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Tag Archives: ranking

How Microsoft’s Human Resources Culture Drove Away Talent

“Microsoft’s implementation – “stack ranking”, a bell curve that pits employees and groups against one another like rats in a cage – plunged the company into internecine fights, horse trading, and backstabbing.

…every unit was forced to declare a certain percentage of employees as top performers, then good performers, then average, then below average, then poor…For that reason, executives said, a lot of Microsoft superstars did everything they could to avoid working alongside other top-notch developers, out of fear that they would be hurt in the rankings.

Employees quickly realised that it was more important to focus on organisation politics than actual performance:…”


One of the commenters on this article, a ‘mikesmith’ gives some real food for thought by challenging current conventional wisdom about the ascendancy of STEM.

“I was particularly struck by the very last line, quoting Jobs: ‘Microsoft never had the humanities and liberal arts in its DNA.’ That is so insightful and so true, and says so much about why Apple is now the world’s biggest company. And it’s now fundamentally an arts company, nont a tech company. Sure it has to have great technology. But the purpose of the technology is to sell the arts products. It’s the products created by musicians, writers, filmmakers and others sold on iTunes that is financing Apple’s growth.

And it’s not just true about companies but about countries as well. Those that prosper in coming years will be those that promote the arts, the humanities, the liberal arts. Education in those areas should be a country’s number one priority, and those countries that do that will be the leaders and will have the most prosperous economies. People who study business and technology simply aren’t capable of coming up with the creative ideas. They are good at bean-counting, or finding ways of making the creative peoples’ ideas work better, but they shouldn’t be in charge and they certainly shouldn’t be receiving the bulk of the investment. It’s the artists and the creatives who matter, who now generate the ideas and the profits. Consider how much economic activity just two artists, Tolkien and Rowling, have generated in the past decade. Huge streams of billions, stemming from the work of just two artists! And they will continue for decades.

I’ve read numerous articles in this paper and others recently that young people are studying business and the sciences more than the arts and the humanities. That is just disastrous, both for the individuals and for their countries. And I feel so sorry for those young people who have been brainwashed into thinking that that’s the way to go. There’s no future for them. They should consider well Jobs’ insight, it’s quite brilliant.”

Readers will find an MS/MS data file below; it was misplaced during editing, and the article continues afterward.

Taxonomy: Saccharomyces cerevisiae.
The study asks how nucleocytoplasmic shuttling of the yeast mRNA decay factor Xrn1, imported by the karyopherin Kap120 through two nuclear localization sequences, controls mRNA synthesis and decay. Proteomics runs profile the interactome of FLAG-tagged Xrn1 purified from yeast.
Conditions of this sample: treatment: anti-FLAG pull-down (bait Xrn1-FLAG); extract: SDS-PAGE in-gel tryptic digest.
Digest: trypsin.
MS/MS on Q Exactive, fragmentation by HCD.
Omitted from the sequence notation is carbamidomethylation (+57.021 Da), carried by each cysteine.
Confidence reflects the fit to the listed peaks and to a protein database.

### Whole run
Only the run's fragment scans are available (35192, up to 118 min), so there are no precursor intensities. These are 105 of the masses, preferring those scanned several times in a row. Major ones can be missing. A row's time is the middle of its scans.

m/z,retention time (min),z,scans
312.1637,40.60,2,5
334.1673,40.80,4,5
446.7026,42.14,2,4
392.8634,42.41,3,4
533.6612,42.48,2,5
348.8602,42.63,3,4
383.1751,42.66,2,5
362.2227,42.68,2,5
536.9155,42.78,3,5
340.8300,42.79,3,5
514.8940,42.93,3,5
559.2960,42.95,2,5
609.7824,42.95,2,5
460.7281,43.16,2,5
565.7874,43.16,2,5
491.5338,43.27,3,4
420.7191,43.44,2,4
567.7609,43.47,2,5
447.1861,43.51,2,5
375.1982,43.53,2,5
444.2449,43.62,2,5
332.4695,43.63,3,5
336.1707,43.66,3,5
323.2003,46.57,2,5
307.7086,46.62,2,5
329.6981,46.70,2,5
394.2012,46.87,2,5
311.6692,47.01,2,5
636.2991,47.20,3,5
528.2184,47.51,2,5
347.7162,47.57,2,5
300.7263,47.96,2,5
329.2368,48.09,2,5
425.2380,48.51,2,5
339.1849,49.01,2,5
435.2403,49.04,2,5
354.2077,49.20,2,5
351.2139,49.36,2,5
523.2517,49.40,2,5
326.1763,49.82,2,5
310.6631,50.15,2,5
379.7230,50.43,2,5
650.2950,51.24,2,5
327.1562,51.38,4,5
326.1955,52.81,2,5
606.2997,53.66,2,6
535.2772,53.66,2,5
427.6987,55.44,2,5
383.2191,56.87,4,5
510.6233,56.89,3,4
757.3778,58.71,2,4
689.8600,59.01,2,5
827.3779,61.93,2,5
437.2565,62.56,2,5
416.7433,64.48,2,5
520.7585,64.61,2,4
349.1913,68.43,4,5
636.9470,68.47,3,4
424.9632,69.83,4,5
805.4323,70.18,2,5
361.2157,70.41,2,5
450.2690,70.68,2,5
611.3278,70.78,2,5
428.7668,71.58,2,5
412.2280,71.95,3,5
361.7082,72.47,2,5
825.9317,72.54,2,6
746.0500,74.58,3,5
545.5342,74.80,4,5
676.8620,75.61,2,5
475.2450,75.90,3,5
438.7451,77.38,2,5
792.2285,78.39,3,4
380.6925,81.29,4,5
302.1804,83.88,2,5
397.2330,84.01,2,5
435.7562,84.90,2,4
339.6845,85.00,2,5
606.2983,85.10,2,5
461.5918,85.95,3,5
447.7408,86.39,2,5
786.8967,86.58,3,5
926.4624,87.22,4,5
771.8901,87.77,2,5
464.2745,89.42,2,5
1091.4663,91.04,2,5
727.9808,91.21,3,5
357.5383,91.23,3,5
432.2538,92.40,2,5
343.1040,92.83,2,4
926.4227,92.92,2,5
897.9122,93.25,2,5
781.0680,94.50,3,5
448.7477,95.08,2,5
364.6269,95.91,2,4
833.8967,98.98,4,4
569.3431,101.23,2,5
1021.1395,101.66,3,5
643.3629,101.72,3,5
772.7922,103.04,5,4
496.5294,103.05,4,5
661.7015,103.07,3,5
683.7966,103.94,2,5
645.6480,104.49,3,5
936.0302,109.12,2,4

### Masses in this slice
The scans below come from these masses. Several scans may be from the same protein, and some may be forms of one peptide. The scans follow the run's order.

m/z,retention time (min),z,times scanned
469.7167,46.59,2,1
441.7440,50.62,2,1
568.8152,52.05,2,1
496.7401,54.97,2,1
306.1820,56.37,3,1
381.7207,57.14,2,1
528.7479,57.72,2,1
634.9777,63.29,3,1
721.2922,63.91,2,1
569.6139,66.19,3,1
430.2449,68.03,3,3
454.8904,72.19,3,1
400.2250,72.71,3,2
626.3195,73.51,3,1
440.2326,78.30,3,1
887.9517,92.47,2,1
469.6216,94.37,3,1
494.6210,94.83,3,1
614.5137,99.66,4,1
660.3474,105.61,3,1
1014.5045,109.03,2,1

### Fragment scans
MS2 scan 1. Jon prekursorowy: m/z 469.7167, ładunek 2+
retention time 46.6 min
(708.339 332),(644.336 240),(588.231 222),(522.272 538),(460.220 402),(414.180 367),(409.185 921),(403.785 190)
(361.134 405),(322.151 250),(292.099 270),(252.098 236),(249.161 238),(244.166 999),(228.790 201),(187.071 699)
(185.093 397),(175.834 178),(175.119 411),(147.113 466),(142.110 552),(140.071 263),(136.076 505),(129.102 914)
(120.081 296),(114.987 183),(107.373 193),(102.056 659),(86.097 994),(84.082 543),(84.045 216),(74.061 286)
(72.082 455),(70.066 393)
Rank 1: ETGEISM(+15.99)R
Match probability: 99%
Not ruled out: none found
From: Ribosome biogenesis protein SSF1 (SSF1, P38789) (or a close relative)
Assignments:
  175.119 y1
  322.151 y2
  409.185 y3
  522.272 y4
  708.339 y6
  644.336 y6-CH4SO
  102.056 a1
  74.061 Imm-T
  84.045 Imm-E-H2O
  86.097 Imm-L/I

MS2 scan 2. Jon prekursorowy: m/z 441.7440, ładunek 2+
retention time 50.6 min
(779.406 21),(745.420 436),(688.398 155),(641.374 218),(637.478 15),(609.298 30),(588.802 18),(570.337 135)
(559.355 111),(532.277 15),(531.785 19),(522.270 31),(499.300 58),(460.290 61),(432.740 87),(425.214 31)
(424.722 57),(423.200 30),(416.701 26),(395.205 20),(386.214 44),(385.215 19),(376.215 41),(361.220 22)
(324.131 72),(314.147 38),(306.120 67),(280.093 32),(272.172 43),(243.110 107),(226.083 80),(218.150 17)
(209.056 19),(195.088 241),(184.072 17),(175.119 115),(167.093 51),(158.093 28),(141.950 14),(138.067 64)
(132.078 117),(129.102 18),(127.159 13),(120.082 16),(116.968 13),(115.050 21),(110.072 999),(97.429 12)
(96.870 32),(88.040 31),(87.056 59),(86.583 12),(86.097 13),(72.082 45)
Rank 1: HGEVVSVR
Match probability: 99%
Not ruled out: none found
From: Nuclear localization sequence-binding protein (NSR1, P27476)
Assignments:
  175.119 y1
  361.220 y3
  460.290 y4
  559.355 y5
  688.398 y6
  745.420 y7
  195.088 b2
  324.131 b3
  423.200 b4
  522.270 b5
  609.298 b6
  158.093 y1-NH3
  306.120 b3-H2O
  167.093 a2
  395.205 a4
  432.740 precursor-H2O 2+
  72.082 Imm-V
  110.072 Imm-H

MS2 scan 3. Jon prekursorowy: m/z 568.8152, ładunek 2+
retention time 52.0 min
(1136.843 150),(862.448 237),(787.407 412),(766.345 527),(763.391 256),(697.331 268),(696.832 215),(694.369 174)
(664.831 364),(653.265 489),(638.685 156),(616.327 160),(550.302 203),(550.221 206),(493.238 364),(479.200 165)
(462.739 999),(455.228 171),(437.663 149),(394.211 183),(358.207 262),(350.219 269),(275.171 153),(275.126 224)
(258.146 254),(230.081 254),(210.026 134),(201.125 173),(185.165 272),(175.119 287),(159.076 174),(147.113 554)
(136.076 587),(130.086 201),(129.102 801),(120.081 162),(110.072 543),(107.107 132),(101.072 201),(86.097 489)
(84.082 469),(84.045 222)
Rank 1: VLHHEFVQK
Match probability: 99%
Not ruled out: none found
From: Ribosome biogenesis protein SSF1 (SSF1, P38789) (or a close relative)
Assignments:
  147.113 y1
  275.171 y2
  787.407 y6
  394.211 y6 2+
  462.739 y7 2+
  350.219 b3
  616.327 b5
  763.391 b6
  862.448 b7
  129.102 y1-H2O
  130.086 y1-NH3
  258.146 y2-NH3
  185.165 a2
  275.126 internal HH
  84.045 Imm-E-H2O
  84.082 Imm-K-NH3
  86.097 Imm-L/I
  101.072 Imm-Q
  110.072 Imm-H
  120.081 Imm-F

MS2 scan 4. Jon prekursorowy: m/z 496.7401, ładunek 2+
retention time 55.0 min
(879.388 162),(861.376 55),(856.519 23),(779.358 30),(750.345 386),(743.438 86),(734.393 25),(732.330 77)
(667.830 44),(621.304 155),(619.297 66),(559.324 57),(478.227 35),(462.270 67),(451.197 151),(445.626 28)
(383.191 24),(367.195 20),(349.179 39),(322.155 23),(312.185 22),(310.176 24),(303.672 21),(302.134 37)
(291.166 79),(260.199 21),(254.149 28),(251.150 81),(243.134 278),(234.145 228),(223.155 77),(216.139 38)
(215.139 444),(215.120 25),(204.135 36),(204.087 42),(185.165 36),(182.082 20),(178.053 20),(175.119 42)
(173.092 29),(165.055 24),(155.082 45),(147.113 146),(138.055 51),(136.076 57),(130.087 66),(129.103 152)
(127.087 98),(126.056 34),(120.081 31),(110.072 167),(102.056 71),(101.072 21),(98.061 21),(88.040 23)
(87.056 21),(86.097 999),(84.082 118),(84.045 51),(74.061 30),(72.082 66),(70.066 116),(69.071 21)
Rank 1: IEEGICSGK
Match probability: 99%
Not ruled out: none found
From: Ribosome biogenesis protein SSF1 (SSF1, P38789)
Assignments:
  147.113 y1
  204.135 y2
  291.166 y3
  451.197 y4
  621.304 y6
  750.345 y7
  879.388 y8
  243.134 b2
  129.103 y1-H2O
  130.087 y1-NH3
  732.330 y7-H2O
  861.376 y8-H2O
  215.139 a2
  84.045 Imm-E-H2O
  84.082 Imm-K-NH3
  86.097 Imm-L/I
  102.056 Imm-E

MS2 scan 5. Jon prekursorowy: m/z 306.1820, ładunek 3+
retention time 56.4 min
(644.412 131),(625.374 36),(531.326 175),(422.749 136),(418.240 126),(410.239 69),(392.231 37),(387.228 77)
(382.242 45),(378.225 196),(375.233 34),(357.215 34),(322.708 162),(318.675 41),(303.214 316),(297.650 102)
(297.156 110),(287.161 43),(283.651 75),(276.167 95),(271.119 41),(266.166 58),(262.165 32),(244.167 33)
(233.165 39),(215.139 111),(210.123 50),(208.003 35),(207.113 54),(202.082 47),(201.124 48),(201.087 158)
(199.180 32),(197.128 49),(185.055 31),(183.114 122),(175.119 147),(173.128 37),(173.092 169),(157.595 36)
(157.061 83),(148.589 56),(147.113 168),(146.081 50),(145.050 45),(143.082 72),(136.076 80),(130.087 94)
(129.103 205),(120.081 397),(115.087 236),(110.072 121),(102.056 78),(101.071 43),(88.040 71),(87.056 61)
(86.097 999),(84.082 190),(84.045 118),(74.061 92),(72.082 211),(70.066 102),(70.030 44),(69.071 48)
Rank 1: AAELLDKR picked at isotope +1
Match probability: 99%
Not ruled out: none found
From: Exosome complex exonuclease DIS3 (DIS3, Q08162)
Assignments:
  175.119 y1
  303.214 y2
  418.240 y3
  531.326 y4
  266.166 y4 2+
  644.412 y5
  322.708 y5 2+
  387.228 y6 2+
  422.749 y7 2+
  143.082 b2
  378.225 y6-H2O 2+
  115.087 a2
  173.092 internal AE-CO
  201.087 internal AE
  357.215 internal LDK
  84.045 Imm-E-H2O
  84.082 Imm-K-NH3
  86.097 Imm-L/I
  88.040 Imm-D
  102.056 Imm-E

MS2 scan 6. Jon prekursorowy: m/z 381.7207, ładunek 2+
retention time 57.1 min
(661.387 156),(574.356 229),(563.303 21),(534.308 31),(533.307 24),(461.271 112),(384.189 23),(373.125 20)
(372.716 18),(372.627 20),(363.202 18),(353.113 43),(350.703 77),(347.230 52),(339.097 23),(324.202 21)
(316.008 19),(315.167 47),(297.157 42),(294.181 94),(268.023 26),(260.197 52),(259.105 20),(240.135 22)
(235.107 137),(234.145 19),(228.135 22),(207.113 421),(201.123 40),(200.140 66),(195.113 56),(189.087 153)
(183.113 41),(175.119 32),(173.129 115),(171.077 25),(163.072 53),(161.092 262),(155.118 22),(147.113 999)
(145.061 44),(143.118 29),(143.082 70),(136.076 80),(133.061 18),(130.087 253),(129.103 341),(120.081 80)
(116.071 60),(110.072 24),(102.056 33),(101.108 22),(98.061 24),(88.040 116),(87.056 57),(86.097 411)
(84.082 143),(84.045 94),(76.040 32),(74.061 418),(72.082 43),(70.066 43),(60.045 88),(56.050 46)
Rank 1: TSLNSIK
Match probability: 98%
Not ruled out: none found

Nationmaster – A Fun Research Resource

I found Nationmaster while looking up world statistics and found it to be a goldmine of easily accessible information.
You can compare any countries you like using any statistical criteria you like or see the world rankings for any criteria.  I just blew the last hour playing around with this shiny new toy.

Usually we get spoonfed disparate statistics in articles according to the agenda of the people allowing it to be published.

I think I learned more about the world in the last hour on this site than in years of reading magazine and internet articles.

Revelations:  For some reasons organizations using GINI as a barometer for quality of life never seem to mention that the top ranking nations by this criteria are unanimously some of the world’s poorest.

I was also stunned at Japan’s relatively low ranking on the big mac index, an index that attempts to approximate cost of living around the world by the local cost of a big mac.  I had expected Japan to be right up there with Sweden and the United Kingdom.

I was also surprised to see that Slovakia has perhaps the most equal distribution of wealth in the world without being one of the hellholes that rank highly on the GINI index.
Why is this?
I seem to recall that Slovakia split from Czech in part so they could continue having a pseudo-communist government.  Is this some byproduct of that split?  I’d love to get some input from any Slovaks out there.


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